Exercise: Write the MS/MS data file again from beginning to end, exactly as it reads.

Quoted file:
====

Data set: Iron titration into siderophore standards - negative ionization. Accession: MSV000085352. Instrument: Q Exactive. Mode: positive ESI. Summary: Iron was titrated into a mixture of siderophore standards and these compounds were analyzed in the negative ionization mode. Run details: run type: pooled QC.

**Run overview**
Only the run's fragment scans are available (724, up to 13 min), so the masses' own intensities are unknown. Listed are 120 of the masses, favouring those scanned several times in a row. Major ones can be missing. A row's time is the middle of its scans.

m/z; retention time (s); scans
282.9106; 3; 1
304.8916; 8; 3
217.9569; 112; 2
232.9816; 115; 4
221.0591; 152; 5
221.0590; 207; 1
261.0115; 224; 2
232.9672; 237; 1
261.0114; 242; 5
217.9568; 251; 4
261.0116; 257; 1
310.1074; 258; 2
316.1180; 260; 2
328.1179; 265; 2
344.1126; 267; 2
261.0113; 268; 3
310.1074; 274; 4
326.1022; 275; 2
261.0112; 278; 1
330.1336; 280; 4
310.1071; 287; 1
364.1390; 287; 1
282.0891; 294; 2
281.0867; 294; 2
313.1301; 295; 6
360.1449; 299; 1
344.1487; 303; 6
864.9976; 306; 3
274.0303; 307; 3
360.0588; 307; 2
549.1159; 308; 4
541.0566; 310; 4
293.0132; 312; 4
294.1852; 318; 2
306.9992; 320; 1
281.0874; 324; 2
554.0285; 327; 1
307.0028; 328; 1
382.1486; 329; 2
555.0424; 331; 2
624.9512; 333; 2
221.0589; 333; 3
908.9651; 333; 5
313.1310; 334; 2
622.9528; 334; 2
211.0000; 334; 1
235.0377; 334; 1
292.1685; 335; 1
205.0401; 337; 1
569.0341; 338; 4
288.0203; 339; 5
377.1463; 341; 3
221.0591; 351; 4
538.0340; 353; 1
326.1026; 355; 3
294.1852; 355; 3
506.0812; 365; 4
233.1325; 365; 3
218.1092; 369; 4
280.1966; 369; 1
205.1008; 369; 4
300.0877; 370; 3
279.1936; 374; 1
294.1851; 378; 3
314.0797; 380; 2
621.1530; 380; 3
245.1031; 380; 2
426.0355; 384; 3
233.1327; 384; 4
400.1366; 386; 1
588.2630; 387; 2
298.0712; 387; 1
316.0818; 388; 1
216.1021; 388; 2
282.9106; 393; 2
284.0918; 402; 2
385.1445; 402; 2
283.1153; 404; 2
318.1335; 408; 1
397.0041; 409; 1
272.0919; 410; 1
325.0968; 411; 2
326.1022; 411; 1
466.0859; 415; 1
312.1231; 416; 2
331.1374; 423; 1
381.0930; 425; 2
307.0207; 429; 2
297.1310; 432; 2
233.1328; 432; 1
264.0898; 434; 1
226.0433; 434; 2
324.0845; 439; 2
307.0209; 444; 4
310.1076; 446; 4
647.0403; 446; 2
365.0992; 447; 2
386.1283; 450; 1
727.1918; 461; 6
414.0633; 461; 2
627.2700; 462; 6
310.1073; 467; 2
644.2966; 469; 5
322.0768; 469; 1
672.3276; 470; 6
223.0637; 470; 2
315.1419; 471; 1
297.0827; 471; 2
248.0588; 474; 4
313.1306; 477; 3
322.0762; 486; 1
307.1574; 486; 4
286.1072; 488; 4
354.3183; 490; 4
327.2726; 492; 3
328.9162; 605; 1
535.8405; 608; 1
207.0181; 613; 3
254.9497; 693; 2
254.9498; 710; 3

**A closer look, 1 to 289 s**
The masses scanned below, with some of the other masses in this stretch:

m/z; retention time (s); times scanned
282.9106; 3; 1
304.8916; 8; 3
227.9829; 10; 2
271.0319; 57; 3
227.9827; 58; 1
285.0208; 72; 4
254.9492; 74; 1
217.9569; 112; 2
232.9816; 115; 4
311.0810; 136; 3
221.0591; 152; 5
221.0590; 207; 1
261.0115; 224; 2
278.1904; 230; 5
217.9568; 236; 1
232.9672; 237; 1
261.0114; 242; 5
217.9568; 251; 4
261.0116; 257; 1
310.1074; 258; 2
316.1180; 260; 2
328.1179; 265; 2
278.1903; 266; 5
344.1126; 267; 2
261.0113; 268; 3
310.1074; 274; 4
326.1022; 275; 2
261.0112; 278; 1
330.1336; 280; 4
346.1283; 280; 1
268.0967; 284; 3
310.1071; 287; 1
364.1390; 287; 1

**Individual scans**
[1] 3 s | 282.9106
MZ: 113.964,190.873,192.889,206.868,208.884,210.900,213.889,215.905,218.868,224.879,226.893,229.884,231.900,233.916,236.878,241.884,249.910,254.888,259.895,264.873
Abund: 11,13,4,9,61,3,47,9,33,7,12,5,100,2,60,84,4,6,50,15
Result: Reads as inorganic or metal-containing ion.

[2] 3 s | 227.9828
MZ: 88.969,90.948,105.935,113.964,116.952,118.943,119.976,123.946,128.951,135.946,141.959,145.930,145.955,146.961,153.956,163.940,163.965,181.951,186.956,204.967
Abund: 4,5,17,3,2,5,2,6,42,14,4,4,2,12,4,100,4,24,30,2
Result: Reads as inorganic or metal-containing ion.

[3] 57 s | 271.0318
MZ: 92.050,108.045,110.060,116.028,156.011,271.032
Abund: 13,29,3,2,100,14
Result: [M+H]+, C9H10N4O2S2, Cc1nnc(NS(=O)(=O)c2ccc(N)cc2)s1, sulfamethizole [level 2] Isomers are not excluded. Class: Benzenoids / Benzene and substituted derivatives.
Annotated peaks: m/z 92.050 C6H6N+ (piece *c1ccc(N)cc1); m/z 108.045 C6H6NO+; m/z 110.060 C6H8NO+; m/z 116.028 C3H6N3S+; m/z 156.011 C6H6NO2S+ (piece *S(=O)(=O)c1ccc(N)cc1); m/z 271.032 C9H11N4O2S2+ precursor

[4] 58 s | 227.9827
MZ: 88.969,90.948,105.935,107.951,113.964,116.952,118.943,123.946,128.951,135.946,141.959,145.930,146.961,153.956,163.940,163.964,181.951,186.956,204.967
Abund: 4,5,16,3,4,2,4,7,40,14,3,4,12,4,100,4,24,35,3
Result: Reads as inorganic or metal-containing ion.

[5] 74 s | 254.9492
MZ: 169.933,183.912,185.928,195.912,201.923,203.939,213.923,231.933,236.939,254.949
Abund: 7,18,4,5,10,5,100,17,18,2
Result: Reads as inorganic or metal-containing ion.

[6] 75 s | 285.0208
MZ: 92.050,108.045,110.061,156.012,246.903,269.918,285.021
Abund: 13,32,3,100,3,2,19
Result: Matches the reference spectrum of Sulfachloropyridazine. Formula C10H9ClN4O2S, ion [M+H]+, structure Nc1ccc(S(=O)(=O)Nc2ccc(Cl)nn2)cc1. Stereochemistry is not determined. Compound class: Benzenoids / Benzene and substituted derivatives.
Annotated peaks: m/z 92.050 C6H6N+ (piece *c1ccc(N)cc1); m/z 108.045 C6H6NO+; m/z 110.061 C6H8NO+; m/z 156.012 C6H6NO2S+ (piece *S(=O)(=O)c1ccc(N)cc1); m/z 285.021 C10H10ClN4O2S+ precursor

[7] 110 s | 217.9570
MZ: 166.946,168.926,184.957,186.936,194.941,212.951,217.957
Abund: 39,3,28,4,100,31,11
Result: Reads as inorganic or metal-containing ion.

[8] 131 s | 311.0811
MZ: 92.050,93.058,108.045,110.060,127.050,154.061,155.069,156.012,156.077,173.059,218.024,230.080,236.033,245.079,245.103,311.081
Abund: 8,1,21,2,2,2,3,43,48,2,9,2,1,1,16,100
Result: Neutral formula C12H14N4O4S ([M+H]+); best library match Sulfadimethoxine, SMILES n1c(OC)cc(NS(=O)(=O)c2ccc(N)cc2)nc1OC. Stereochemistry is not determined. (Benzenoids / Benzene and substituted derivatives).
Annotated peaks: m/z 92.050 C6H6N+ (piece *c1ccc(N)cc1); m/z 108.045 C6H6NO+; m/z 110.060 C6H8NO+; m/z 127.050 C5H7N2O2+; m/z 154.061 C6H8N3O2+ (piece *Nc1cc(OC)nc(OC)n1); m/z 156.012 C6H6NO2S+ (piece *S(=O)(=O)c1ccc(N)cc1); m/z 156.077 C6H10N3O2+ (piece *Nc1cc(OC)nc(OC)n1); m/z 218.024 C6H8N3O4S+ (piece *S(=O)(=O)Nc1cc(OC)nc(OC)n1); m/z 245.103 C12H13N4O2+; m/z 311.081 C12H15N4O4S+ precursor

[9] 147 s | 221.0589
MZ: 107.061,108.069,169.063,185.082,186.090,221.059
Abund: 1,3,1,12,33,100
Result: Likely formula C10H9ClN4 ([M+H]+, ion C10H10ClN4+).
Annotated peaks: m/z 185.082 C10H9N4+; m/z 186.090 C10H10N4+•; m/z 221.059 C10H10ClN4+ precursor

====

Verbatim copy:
Data set: Iron titration into siderophore standards - negative ionization. Accession: MSV000085352. Instrument: Q Exactive. Mode: positive ESI. Summary: Iron was titrated into a mixture of siderophore standards and these compounds were analyzed in the negative ionization mode. Run details: run type: pooled QC.

**Run overview**
Only the run's fragment scans are available (724, up to 13 min), so the masses' own intensities are unknown. Listed are 120 of the masses, favouring those scanned several times in a row. Major ones can be missing. A row's time is the middle of its scans.

m/z; retention time (s); scans
282.9106; 3; 1
304.8916; 8; 3
217.9569; 112; 2
232.9816; 115; 4
221.0591; 152; 5
221.0590; 207; 1
261.0115; 224; 2
232.9672; 237; 1
261.0114; 242; 5
217.9568; 251; 4
261.0116; 257; 1
310.1074; 258; 2
316.1180; 260; 2
328.1179; 265; 2
344.1126; 267; 2
261.0113; 268; 3
310.1074; 274; 4
326.1022; 275; 2
261.0112; 278; 1
330.1336; 280; 4
310.1071; 287; 1
364.1390; 287; 1
282.0891; 294; 2
281.0867; 294; 2
313.1301; 295; 6
360.1449; 299; 1
344.1487; 303; 6
864.9976; 306; 3
274.0303; 307; 3
360.0588; 307; 2
549.1159; 308; 4
541.0566; 310; 4
293.0132; 312; 4
294.1852; 318; 2
306.9992; 320; 1
281.0874; 324; 2
554.0285; 327; 1
307.0028; 328; 1
382.1486; 329; 2
555.0424; 331; 2
624.9512; 333; 2
221.0589; 333; 3
908.9651; 333; 5
313.1310; 334; 2
622.9528; 334; 2
211.0000; 334; 1
235.0377; 334; 1
292.1685; 335; 1
205.0401; 337; 1
569.0341; 338; 4
288.0203; 339; 5
377.1463; 341; 3
221.0591; 351; 4
538.0340; 353; 1
326.1026; 355; 3
294.1852; 355; 3
506.0812; 365; 4
233.1325; 365; 3
218.1092; 369; 4
280.1966; 369; 1
205.1008; 369; 4
300.0877; 370; 3
279.1936; 374; 1
294.1851; 378; 3
314.0797; 380; 2
621.1530; 380; 3
245.1031; 380; 2
426.0355; 384; 3
233.1327; 384; 4
400.1366; 386; 1
588.2630; 387; 2
298.0712; 387; 1
316.0818; 388; 1
216.1021; 388; 2
282.9106; 393; 2
284.0918; 402; 2
385.1445; 402; 2
283.1153; 404; 2
318.1335; 408; 1
397.0041; 409; 1
272.0919; 410; 1
325.0968; 411; 2
326.1022; 411; 1
466.0859; 415; 1
312.1231; 416; 2
331.1374; 423; 1
381.0930; 425; 2
307.0207; 429; 2
297.1310; 432; 2
233.1328; 432; 1
264.0898; 434; 1
226.0433; 434; 2
324.0845; 439; 2
307.0209; 444; 4
310.1076; 446; 4
647.0403; 446; 2
365.0992; 447; 2
386.1283; 450; 1
727.1918; 461; 6
414.0633; 461; 2
627.2700; 462; 6
310.1073; 467; 2
644.2966; 469; 5
322.0768; 469; 1
672.3276; 470; 6
223.0637; 470; 2
315.1419; 471; 1
297.0827; 471; 2
248.0588; 474; 4
313.1306; 477; 3
322.0762; 486; 1
307.1574; 486; 4
286.1072; 488; 4
354.3183; 490; 4
327.2726; 492; 3
328.9162; 605; 1
535.8405; 608; 1
207.0181; 613; 3
254.9497; 693; 2
254.9498; 710; 3

**A closer look, 1 to 289 s**
The masses scanned below, with some of the other masses in this stretch:

m/z; retention time (s); times scanned
282.9106; 3; 1
304.8916; 8; 3
227.9829; 10; 2
271.0319; 57; 3
227.9827; 58; 1
285.0208; 72; 4
254.9492; 74; 1
217.9569; 112; 2
232.9816; 115; 4
311.0810; 136; 3
221.0591; 152; 5
221.0590; 207; 1
261.0115; 224; 2
278.1904; 230; 5
217.9568; 236; 1
232.9672; 237; 1
261.0114; 242; 5
217.9568; 251; 4
261.0116; 257; 1
310.1074; 258; 2
316.1180; 260; 2
328.1179; 265; 2
278.1903; 266; 5
344.1126; 267; 2
261.0113; 268; 3
310.1074; 274; 4
326.1022; 275; 2
261.0112; 278; 1
330.1336; 280; 4
346.1283; 280; 1
268.0967; 284; 3
310.1071; 287; 1
364.1390; 287; 1

**Individual scans**
[1] 3 s | 282.9106
MZ: 113.964,190.873,192.889,206.868,208.884,210.900,213.889,215.905,218.868,224.879,226.893,229.884,231.900,233.916,236.878,241.884,249.910,254.888,259.895,264.873
Abund: 11,13,4,9,61,3,47,9,33,7,12,5,100,2,60,84,4,6,50,15
Result: Reads as inorganic or metal-containing ion.

[2] 3 s | 227.9828
MZ: 88.969,90.948,105.935,113.964,116.952,118.943,119.976,123.946,128.951,135.946,141.959,145.930,145.955,146.961,153.956,163.940,163.965,181.951,186.956,204.967
Abund: 4,5,17,3,2,5,2,6,42,14,4,4,2,12,4,100,4,24,30,2
Result: Reads as inorganic or metal-containing ion.

[3] 57 s | 271.0318
MZ: 92.050,108.045,110.060,116.028,156.011,271.032
Abund: 13,29,3,2,100,14
Result: [M+H]+, C9H10N4O2S2, Cc1nnc(NS(=O)(=O)c2ccc(N)cc2)s1, sulfamethizole [level 2] Isomers are not excluded. Class: Benzenoids / Benzene and substituted derivatives.
Annotated peaks: m/z 92.050 C6H6N+ (piece *c1ccc(N)cc1); m/z 108.045 C6H6NO+; m/z 110.060 C6H8NO+; m/z 116.028 C3H6N3S+; m/z 156.011 C6H6NO2S+ (piece *S(=O)(=O)c1ccc(N)cc1); m/z 271.032 C9H11N4O2S2+ precursor

[4] 58 s | 227.9827
MZ: 88.969,90.948,105.935,107.951,113.964,116.952,118.943,123.946,128.951,135.946,141.959,145.930,146.961,153.956,163.940,163.964,181.951,186.956,204.967
Abund: 4,5,16,3,4,2,4,7,40,14,3,4,12,4,100,4,24,35,3
Result: Reads as inorganic or metal-containing ion.

[5] 74 s | 254.9492
MZ: 169.933,183.912,185.928,195.912,201.923,203.939,213.923,231.933,236.939,254.949
Abund: 7,18,4,5,10,5,100,17,18,2
Result: Reads as inorganic or metal-containing ion.

[6] 75 s | 285.0208
MZ: 92.050,108.045,110.061,156.012,246.903,269.918,285.021
Abund: 13,32,3,100,3,2,19
Result: Matches the reference spectrum of Sulfachloropyridazine. Formula C10H9ClN4O2S, ion [M+H]+, structure Nc1ccc(S(=O)(=O)Nc2ccc(Cl)nn2)cc1. Stereochemistry is not determined. Compound class: Benzenoids / Benzene and substituted derivatives.
Annotated peaks: m/z 92.050 C6H6N+ (piece *c1ccc(N)cc1); m/z 108.045 C6H6NO+; m/z 110.061 C6H8NO+; m/z 156.012 C6H6NO2S+ (piece *S(=O)(=O)c1ccc(N)cc1); m/z 285.021 C10H10ClN4O2S+ precursor

[7] 110 s | 217.9570
MZ: 166.946,168.926,184.957,186.936,194.941,212.951,217.957
Abund: 39,3,28,4,100,31,11
Result: Reads as inorganic or metal-containing ion.

[8] 131 s | 311.0811
MZ: 92.050,93.058,108.045,110.060,127.050,154.061,155.069,156.012,156.077,173.059,218.024,230.080,236.033,245.079,245.103,311.081
Abund: 8,1,21,2,2,2,3,43,48,2,9,2,1,1,16,100
Result: Neutral formula C12H14N4O4S ([M+H]+); best library match Sulfadimethoxine, SMILES n1c(OC)cc(NS(=O)(=O)c2ccc(N)cc2)nc1OC. Stereochemistry is not determined. (Benzenoids / Benzene and substituted derivatives).
Annotated peaks: m/z 92.050 C6H6N+ (piece *c1ccc(N)cc1); m/z 108.045 C6H6NO+; m/z 110.060 C6H8NO+; m/z 127.050 C5H7N2O2+; m/z 154.061 C6H8N3O2+ (piece *Nc1cc(OC)nc(OC)n1); m/z 156.012 C6H6NO2S+ (piece *S(=O)(=O)c1ccc(N)cc1); m/z 156.077 C6H10N3O2+ (piece *Nc1cc(OC)nc(OC)n1); m/z 218.024 C6H8N3O4S+ (piece *S(=O)(=O)Nc1cc(OC)nc(OC)n1); m/z 245.103 C12H13N4O2+; m/z 311.081 C12H15N4O4S+ precursor

[9] 147 s | 221.0589
MZ: 107.061,108.069,169.063,185.082,186.090,221.059
Abund: 1,3,1,12,33,100
Result: Likely formula C10H9ClN4 ([M+H]+, ion C10H10ClN4+).
Annotated peaks: m/z 185.082 C10H9N4+; m/z 186.090 C10H10N4+•; m/z 221.059 C10H10ClN4+ precursor